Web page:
Munich, Part 4

Munich, Part 4

Written by Bill Leebens

[Previous installments of our Munich coverage have appeared in Copper issues #85, 86, and 87Ed.]

We’ve talked about “the Munich Show”, meaning the High End, as the big show is properly known, and we’ve talked about it as though it’s a monolith. In terms of size, it basically is. However, just as CES’ success back in the day inspired the creation of THE Show, a nearby, lower-cost show running at the same time in Las Vegas, Munich High End has hifideluxe (and yes, that’s how it’s pitched) just a shuttle ride away in Munich.

Yup. That’s it.

A look at the official guides from the two shows will give you a sense of their relative size. High End’s guide is an impressive, hefty book of over 400 pages, chock full of articles and photos. While free to the press, showgoers pay 15 Euro for it. hifideluxe has a flyer: one piece of paper—admittedly printed on both sides!— showing the location of 38 exhibit rooms and 4 booth vendors in the Munich Marriott. (It must be said that it is a lovely hotel on a very nice site, and has a tremendous breakfast buffet. American hotel “breakfasts” are an embarrassment and disgrace compared to the offerings at even small Munich hotels. But I digress.)

As you might guess, many of the exhibitors at hifideluxe are smallish companies, often lesser-known. That’s not universally true, though; established, well-known brands like Jeff Rowland, Audio Note UK, Jadis, Synergistic Research, Viva, and FM Acoustics were on hand. Jeff mentioned to me that as their primary goal in traveling to Munich is meeting with distributors, not necessarily showing their wares to the general public, the less-manic venue of hifideluxe is ideal for them. I would expect the same to be true for many brands, as Munich has replaced Las Vegas as the place where manufacturers meet up with distributors and potential distributors.

Rowland had a modest but good-sounding system in their prism-shaped room. I can’t recall the speakers. Oops.
The ever-affable Mr. Rowland, with an innocent bystander.

Jadis products are instantly-recognizable, with appearance—and even some models— unchanged since the brand first appeared stateside in the ’80s. It’s a brand that’s inspired a lot of love, caused some broken hearts, and in one famous incident, been pumped full of lead. The sharp-edged chromed chassis always made me think of Dynaco with pretensions of grandeur—but that’s me.

Better wear cotton gloves while operating these guys.
See what I mean about Dynaco?

I must’ve run into Herb Reichert half a dozen times during my time in Munich, and we always exchanged info on must-see, must-hear rooms. So when I saw Herb at hifideluxe and he told me to go hear the Diesis speakers from Italy—I went.

Yes, they were horns. But they were good horns, meaning they didn’t honk, ring, or cause pain. What they did have was texture, tone, and dynamic range in spades. Pairing them with gigabuck Kondo gear didn’t hurt. I have no idea what the top Roma Triode speakers cost, but it’s unlikely that they’re cheap.

I think this model is the “Caput Mundi”—which sounds like a bad workday. The website describes it as “the energy which transforms the space in matter”. Okie-dokie. The red thing is not a supertweeter.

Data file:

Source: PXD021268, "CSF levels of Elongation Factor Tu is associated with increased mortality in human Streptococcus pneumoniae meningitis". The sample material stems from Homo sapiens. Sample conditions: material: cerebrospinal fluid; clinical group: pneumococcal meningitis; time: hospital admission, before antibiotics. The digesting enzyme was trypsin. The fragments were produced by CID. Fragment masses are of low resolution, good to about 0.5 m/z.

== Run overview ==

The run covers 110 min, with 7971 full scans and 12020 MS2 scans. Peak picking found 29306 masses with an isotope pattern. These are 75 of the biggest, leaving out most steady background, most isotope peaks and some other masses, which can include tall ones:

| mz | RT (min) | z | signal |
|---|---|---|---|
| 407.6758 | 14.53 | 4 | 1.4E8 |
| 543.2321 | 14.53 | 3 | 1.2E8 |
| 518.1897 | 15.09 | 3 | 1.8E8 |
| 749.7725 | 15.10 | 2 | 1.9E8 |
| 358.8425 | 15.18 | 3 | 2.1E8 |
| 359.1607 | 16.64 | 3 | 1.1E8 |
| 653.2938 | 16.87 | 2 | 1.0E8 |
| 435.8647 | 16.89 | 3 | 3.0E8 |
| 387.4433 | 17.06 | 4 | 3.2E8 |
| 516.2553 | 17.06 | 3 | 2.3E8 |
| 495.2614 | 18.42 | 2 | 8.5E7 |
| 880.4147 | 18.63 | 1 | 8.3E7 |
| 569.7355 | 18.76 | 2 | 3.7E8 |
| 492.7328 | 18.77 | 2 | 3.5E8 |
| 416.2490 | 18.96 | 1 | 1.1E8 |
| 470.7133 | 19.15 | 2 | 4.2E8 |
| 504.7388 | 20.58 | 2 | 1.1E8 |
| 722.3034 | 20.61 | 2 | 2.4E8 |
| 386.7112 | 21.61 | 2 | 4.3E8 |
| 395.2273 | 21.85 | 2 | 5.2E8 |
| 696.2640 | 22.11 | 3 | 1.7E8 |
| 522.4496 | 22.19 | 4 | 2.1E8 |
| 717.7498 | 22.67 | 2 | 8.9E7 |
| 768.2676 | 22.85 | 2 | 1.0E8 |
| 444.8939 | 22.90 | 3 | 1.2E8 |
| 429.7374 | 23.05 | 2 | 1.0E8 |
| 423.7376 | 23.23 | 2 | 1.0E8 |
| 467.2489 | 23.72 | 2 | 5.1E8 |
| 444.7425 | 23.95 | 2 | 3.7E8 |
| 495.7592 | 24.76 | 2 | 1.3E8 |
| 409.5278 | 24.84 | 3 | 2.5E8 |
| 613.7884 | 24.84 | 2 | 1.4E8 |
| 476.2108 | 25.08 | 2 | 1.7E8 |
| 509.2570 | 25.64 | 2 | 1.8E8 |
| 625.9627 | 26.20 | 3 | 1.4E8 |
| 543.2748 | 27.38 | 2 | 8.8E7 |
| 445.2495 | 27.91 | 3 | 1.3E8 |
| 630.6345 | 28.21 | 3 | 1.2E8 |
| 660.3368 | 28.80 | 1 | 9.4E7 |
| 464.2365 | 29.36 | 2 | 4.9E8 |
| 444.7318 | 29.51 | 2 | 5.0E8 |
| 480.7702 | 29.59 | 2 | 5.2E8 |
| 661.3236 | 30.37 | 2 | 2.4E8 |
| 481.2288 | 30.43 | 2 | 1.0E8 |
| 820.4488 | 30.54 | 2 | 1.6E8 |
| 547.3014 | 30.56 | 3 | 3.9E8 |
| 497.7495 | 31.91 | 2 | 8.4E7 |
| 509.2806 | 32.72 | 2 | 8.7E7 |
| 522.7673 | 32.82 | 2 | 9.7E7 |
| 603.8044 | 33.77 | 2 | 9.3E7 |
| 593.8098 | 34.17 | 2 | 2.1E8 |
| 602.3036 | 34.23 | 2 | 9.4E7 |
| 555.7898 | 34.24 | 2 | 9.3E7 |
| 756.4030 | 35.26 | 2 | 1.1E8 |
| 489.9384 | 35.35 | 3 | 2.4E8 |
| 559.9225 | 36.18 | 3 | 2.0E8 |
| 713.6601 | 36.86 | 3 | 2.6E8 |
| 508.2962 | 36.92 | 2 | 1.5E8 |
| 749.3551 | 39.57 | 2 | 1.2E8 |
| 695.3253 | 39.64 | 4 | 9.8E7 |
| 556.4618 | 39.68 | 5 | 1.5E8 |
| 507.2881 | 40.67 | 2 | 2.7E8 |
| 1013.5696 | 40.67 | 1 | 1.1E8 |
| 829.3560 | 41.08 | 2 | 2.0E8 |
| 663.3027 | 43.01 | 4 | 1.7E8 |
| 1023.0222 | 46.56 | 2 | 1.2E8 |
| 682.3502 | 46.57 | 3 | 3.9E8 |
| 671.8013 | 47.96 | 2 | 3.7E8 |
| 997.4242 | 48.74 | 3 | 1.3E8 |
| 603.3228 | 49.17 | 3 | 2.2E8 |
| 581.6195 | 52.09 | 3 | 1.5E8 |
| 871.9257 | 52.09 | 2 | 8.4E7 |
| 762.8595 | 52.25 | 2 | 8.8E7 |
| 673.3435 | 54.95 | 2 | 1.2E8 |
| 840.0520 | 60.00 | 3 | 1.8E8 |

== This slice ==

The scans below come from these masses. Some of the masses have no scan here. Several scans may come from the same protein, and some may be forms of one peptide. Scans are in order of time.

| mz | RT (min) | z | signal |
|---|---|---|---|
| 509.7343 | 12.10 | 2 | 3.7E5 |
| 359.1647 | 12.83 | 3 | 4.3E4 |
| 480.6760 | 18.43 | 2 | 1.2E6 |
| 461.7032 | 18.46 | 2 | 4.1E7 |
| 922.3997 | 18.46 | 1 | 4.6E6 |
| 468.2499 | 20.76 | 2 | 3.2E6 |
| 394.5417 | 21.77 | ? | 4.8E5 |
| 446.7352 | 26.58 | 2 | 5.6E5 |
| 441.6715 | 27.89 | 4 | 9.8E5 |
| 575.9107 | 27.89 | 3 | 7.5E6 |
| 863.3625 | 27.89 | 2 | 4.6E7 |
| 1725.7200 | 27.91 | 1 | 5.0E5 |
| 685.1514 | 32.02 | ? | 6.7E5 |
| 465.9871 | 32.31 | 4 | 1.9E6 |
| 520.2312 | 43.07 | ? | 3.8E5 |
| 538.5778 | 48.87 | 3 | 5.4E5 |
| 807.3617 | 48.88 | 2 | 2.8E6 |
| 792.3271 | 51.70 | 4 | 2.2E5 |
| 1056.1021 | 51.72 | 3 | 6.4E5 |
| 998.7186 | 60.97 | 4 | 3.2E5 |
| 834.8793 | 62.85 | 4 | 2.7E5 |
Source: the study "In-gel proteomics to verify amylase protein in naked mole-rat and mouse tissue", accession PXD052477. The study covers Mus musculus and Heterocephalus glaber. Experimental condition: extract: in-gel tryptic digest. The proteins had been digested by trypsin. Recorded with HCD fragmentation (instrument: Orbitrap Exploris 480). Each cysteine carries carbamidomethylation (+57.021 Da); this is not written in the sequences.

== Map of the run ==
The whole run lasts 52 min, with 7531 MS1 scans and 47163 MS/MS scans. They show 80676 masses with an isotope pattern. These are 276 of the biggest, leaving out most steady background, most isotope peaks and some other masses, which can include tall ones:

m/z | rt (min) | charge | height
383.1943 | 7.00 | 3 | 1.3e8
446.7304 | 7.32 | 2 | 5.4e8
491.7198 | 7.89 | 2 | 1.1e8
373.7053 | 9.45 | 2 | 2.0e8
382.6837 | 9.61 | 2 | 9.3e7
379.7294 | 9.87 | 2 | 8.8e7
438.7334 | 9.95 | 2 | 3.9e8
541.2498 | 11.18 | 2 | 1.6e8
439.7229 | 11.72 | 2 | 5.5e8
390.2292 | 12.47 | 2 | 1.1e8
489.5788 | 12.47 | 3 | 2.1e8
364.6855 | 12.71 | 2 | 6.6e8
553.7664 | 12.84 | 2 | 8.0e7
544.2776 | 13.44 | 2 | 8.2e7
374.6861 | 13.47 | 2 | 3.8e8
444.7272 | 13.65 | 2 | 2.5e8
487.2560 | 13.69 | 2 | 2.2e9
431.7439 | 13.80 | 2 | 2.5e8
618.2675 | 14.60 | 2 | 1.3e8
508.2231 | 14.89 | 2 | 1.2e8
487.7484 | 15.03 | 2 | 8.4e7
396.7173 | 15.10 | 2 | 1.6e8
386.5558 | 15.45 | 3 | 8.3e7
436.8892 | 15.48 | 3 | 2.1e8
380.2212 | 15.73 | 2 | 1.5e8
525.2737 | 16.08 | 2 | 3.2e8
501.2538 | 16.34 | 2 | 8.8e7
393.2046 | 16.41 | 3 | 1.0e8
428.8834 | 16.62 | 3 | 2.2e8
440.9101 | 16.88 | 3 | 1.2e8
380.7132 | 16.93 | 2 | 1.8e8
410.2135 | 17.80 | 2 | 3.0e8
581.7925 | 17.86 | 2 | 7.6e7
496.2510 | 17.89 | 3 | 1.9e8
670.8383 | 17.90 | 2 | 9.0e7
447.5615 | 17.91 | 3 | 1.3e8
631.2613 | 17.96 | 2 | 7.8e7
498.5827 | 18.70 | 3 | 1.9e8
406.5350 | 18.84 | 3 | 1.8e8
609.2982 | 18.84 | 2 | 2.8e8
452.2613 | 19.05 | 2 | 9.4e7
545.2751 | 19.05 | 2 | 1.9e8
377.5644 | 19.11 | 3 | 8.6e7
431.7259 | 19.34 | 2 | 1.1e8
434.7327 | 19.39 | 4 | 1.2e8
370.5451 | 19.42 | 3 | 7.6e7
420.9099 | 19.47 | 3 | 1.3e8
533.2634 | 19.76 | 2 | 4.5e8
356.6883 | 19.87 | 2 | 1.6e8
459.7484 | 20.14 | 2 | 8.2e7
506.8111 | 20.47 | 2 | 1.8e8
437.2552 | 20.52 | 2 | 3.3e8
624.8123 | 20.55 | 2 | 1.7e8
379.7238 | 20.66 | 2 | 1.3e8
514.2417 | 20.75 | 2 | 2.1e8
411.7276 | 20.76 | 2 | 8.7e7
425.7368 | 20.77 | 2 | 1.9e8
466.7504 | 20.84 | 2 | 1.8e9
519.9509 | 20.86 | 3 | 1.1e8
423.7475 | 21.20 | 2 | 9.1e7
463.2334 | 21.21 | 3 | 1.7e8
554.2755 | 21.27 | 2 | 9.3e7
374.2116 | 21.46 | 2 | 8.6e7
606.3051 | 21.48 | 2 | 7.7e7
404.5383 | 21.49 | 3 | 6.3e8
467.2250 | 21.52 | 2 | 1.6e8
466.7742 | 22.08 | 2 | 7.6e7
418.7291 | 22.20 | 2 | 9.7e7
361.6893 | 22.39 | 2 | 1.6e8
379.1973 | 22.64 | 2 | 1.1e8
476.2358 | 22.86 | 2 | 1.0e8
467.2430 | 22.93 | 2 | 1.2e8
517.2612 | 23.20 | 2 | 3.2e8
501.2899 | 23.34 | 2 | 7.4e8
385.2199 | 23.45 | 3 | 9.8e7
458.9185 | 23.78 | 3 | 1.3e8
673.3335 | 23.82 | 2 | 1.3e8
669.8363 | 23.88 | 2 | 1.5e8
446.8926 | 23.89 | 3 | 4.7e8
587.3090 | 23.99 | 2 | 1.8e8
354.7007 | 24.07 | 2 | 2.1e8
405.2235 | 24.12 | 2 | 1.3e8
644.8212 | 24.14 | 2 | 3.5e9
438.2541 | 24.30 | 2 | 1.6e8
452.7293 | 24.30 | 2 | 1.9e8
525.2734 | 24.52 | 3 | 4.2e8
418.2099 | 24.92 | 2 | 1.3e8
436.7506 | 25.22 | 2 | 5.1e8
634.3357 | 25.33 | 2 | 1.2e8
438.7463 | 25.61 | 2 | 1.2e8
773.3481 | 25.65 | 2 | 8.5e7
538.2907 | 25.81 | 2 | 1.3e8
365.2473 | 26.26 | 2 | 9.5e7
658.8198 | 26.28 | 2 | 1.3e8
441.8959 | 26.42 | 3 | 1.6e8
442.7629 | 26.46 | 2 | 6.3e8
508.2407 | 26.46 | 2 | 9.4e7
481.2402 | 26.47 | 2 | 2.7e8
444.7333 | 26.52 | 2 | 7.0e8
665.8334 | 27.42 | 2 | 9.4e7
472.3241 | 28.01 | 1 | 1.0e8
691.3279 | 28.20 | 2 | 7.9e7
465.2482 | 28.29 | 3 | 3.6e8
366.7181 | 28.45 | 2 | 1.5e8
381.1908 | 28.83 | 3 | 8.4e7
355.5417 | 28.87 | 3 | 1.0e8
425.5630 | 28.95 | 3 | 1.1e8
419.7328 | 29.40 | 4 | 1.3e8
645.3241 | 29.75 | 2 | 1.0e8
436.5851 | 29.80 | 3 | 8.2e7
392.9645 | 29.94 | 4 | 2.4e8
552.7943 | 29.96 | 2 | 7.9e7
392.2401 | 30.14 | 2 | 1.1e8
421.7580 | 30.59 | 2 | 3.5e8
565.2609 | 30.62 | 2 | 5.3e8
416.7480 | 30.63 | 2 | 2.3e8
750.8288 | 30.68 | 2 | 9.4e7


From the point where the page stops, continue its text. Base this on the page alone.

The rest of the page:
These are the full-zoot 3-way Roma Triode, fully tricked-out with all manner of fancy materials and designed specifically to pair with low-watt SETs like the Kondo Ongaku. Lovely sound.
This is “Bullfrog” from Martion Audio, better known for giant spherical horns. It uses a coaxial driver, and was paired with tube amps from Rike Audio. Punchy and driving—but the Deutsche pop being played drove me away.
Just as he did at the Tampa show, Peter Qvortrup of Audio Note UK held court in the coffee shop. Meanwhile…
…the Audio Note exhibit room looked pretty much like every Audio Note exhibit room ever. Judging by the cello and music stand, Vincent Belanger must have been nearby.
The static display of FM Acoustics gear impressed with the functionality and build quality of the gear—but not their marketing savvy or hospitality.

One fact was repeatedly impressed upon me by the exhibitors at hifideluxe: there are a lot of companies out there doing serious work in audio, companies you may have never heard of, perhaps one-man companies driven more by passion than commercial expertise—but producing real, finished, well-conceived products. Finnish company Knif Rauman’s display featured speakers using a cast waveguide loaded by SEAS magnesium-cone midrange drivers and a ribbon tweeter from RAAL. Woofers were also SEAS, coupled to passive radiators, with Hypex amps for the bass. The main amp was an 845 tube unit, also by Rauman. I was impressed by the coherent, transparent sound quality, although the bass seemed to be overloading the room. A little more space probably would’ve helped.


This was an impressive system.

Another company doing impressive work was Sotto Voce, from Spain. The slender floorstander Stereo 3 looks modest, but conceals a number of surprises: the front-firing driver is a coaxial unit with a large neodymium magnet; bass is provided by back-to-back side-mounted woofers, and 400 watts of Class D amplification was built-in. The company didn’t pretend that these relatively small speakers would provide ear-breaking volume in an auditorium, but rather, were designed to be a simple, high-performance solution for medium-sized room. I appreciate modesty and clarity of purpose.

The sound was bigger than you’d expect from their appearance.

Although hifideluxe was a relatively small show, time and obligations forced me to miss much of it. I was impressed by several of the systems that I did see, and enjoyed the respite from the manic, noisy atmosphere of the MOC. Next year, perhaps, I’ll be able to spend more time at hifideluxe.

Regarding the Munich show(s): that’s all I’ve got to say about that. Time to move on.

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